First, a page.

Doc Searls recalls a couple of reasons to be greatful for medical progress: dental anasthesia and surgery on the privates.
Although Novocaine (the familiar brandname for procaine) had come into use in the 1950s, it didn't become widespread in the dentistry profession until the 1960s. For reasons of convenience and cost, my parents sent me Dr. Phillips, whose office was upstairs over the candy store at the corner of Pleasant and Maywood Avenues, in downtown Maywood, New Jersey. And Dr. Phillips didn't believe in Novocaine. In fact, he didn't even use a high-speed drill until after 1960. His torture instrument of choice was a pulley-powered mother that dated from the 1930s. Since I required a lot of dentistry, I spent many very long hours gripping the arms of Dr. Phillips dental chair while he repeatedly said "Open..."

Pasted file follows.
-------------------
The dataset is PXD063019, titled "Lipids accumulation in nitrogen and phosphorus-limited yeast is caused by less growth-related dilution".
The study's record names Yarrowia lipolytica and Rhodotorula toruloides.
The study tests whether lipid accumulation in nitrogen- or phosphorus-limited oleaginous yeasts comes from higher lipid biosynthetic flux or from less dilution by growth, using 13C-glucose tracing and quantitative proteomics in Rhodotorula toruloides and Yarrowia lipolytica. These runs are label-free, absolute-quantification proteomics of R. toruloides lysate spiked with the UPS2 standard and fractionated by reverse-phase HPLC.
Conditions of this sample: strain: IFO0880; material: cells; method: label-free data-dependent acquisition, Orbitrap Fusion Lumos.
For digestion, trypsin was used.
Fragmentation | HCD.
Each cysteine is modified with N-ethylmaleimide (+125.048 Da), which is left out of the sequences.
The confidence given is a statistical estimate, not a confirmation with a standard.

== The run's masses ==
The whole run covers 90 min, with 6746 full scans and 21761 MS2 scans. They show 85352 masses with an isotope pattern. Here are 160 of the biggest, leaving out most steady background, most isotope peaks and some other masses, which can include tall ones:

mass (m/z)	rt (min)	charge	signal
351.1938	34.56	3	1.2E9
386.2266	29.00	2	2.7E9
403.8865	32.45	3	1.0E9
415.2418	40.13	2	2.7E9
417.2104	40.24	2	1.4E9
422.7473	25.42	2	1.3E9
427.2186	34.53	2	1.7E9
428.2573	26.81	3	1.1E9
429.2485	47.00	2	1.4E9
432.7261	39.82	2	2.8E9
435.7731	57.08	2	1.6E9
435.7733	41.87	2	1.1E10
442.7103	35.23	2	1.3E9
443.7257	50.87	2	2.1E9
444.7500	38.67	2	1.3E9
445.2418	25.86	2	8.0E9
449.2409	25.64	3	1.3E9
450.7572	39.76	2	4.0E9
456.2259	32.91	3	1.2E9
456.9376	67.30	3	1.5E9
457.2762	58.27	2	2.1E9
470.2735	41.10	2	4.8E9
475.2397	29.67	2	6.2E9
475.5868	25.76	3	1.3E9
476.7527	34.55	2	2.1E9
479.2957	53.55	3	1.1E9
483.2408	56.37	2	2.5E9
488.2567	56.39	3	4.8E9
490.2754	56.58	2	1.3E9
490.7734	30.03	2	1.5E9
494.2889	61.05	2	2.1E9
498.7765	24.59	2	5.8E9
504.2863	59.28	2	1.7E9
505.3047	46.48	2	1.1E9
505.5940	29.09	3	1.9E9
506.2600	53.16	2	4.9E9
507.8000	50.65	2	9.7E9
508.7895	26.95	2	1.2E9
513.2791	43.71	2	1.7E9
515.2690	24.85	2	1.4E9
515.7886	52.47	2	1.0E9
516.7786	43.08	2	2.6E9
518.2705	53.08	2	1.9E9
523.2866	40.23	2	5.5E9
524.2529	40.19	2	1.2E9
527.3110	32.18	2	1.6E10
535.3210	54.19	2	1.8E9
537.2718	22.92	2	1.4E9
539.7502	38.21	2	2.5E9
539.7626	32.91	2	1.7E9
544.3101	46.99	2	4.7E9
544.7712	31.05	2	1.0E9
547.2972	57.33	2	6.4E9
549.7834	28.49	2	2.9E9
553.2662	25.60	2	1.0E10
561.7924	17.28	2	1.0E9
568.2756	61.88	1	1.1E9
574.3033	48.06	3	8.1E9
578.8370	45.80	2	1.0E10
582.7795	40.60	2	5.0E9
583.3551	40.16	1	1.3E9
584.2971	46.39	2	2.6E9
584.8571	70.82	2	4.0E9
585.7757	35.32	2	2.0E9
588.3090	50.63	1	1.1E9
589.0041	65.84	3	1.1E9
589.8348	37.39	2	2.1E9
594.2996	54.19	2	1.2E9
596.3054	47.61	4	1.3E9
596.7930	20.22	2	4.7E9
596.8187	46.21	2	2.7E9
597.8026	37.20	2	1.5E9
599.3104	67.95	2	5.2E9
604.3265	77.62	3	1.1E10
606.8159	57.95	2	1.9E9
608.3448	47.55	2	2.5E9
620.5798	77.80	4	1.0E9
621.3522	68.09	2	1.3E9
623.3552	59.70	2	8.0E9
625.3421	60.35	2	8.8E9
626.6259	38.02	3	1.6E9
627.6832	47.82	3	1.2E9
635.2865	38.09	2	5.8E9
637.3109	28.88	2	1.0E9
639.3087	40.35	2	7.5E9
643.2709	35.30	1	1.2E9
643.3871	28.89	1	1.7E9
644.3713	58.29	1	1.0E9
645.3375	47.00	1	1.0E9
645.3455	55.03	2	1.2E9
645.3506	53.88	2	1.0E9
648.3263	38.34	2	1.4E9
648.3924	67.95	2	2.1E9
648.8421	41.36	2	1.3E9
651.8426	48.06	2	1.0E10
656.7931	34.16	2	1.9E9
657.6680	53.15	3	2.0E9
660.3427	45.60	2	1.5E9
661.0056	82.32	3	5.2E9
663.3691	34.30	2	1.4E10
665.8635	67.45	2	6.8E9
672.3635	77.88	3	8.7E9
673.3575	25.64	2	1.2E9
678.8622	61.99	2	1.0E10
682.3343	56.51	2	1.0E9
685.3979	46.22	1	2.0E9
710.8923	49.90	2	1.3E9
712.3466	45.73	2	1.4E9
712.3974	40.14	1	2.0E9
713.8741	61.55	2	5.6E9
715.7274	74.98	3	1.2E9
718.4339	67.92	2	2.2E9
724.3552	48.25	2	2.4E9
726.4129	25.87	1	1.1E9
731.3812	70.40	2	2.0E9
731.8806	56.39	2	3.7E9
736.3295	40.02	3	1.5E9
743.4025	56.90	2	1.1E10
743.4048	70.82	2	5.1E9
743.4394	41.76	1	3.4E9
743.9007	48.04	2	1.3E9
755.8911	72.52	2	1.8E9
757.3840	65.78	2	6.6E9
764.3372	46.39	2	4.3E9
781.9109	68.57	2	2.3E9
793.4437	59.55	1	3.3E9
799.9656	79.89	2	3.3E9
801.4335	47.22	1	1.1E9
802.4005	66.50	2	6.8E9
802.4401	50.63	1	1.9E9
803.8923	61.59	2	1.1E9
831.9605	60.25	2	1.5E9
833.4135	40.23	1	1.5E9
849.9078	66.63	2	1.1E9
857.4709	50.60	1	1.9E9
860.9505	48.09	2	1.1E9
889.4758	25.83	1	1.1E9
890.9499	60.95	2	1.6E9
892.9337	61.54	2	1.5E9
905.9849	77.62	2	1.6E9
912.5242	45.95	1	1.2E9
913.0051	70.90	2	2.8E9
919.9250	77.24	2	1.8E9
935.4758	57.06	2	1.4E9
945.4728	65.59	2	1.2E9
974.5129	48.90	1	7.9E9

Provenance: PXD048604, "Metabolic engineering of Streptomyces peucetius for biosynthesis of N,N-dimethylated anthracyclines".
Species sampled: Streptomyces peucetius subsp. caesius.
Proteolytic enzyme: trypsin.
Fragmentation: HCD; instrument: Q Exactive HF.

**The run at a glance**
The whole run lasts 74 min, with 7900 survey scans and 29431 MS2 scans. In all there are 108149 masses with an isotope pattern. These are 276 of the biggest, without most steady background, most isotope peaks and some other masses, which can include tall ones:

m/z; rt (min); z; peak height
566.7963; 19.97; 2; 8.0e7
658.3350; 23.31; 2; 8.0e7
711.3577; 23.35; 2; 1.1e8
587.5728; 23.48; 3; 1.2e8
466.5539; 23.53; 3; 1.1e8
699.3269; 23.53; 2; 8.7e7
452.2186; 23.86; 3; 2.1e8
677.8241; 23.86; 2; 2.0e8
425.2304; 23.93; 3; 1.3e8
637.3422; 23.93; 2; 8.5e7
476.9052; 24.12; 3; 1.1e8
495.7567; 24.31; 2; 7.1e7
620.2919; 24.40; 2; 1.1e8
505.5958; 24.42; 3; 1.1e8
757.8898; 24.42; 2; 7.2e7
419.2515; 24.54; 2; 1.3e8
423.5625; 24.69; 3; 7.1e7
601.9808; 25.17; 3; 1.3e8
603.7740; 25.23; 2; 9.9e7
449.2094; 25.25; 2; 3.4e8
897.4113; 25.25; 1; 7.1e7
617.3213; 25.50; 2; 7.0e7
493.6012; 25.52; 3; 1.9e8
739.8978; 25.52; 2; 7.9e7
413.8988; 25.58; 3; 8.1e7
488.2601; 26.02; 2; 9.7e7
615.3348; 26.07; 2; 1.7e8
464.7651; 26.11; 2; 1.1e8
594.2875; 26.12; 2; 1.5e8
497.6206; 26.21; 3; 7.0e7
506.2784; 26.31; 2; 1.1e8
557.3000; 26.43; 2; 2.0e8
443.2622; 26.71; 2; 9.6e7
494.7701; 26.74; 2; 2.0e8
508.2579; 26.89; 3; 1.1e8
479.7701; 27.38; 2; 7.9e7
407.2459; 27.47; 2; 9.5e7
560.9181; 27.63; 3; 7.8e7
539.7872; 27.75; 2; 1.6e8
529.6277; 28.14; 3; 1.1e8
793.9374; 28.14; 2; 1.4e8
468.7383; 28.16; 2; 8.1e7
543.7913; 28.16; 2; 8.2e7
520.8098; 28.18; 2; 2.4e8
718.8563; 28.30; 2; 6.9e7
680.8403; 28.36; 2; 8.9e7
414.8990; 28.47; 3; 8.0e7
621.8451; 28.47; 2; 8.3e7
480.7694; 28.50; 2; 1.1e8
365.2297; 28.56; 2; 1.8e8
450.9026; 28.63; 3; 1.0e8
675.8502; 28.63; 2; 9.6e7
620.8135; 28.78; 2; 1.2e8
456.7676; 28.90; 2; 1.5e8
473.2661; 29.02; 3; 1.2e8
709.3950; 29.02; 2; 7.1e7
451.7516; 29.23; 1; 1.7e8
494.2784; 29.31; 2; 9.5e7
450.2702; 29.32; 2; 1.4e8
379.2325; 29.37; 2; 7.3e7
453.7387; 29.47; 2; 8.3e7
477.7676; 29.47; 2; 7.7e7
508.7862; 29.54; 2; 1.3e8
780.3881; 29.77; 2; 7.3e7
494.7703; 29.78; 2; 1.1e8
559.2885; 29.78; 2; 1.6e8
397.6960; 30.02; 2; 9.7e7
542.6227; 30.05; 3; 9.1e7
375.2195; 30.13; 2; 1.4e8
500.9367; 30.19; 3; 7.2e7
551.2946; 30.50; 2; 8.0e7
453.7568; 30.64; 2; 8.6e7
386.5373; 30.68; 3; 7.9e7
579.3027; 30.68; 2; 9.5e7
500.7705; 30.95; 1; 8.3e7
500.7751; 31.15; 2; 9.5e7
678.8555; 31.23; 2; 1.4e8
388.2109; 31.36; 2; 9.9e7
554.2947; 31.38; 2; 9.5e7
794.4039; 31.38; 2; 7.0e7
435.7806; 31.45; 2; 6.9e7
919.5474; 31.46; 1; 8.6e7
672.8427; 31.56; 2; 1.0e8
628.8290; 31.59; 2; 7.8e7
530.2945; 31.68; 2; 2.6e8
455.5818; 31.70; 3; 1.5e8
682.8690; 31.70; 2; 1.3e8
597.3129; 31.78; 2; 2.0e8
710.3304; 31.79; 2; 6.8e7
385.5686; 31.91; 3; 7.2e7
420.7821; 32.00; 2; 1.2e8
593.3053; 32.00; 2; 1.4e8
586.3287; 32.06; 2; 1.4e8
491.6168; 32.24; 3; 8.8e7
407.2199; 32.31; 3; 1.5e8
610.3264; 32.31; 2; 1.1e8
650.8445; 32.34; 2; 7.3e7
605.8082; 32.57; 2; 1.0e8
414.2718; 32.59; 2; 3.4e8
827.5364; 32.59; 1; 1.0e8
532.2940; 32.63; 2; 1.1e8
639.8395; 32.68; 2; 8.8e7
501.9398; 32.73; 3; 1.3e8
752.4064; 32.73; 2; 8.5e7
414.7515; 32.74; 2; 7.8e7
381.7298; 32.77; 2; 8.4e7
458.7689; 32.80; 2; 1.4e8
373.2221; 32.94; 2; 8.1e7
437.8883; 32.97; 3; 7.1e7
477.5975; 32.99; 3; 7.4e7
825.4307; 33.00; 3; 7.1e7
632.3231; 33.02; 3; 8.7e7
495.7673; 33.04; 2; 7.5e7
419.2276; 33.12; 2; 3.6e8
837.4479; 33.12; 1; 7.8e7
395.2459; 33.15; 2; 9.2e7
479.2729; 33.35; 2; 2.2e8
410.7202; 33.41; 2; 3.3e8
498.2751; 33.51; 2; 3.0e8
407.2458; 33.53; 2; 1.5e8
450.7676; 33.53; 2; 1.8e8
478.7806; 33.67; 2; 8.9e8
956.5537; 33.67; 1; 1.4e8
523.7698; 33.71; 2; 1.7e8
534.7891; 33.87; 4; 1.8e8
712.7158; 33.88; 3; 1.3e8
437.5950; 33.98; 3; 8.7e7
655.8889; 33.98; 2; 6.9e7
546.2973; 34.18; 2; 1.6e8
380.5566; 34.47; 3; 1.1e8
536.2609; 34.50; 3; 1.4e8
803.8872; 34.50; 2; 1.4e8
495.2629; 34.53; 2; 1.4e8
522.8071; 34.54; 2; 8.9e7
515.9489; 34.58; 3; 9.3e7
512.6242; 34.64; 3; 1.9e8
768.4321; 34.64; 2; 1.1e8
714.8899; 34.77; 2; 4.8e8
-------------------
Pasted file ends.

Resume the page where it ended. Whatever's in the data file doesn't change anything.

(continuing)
Many years later, when I had a defective turbinate ripped from my head by an otorhinolaryngologist — without anesthesia, because the work was too close to my brain for that — he noted how little I responded to the obvious pain. "I have a feeling you had a lot of dentistry without anesthesia as a kid", he said. "How can you tell?" I asked. "Because you have a very high tolerance of pain in the head. I see that a lot in patients who didn't have dental anesthesia when they were children."
I'll let him tell you the rest. Don't miss it.
A bit later...
This post inspired The Catfish to put together a remembrance of his own Aunt Mad. Bonus link to an AOL video of Guns N' Roses doing Welcome to the Jungle.
The internets is a great playground for a holiday weekend! I hope everybody is having as much fun as I am.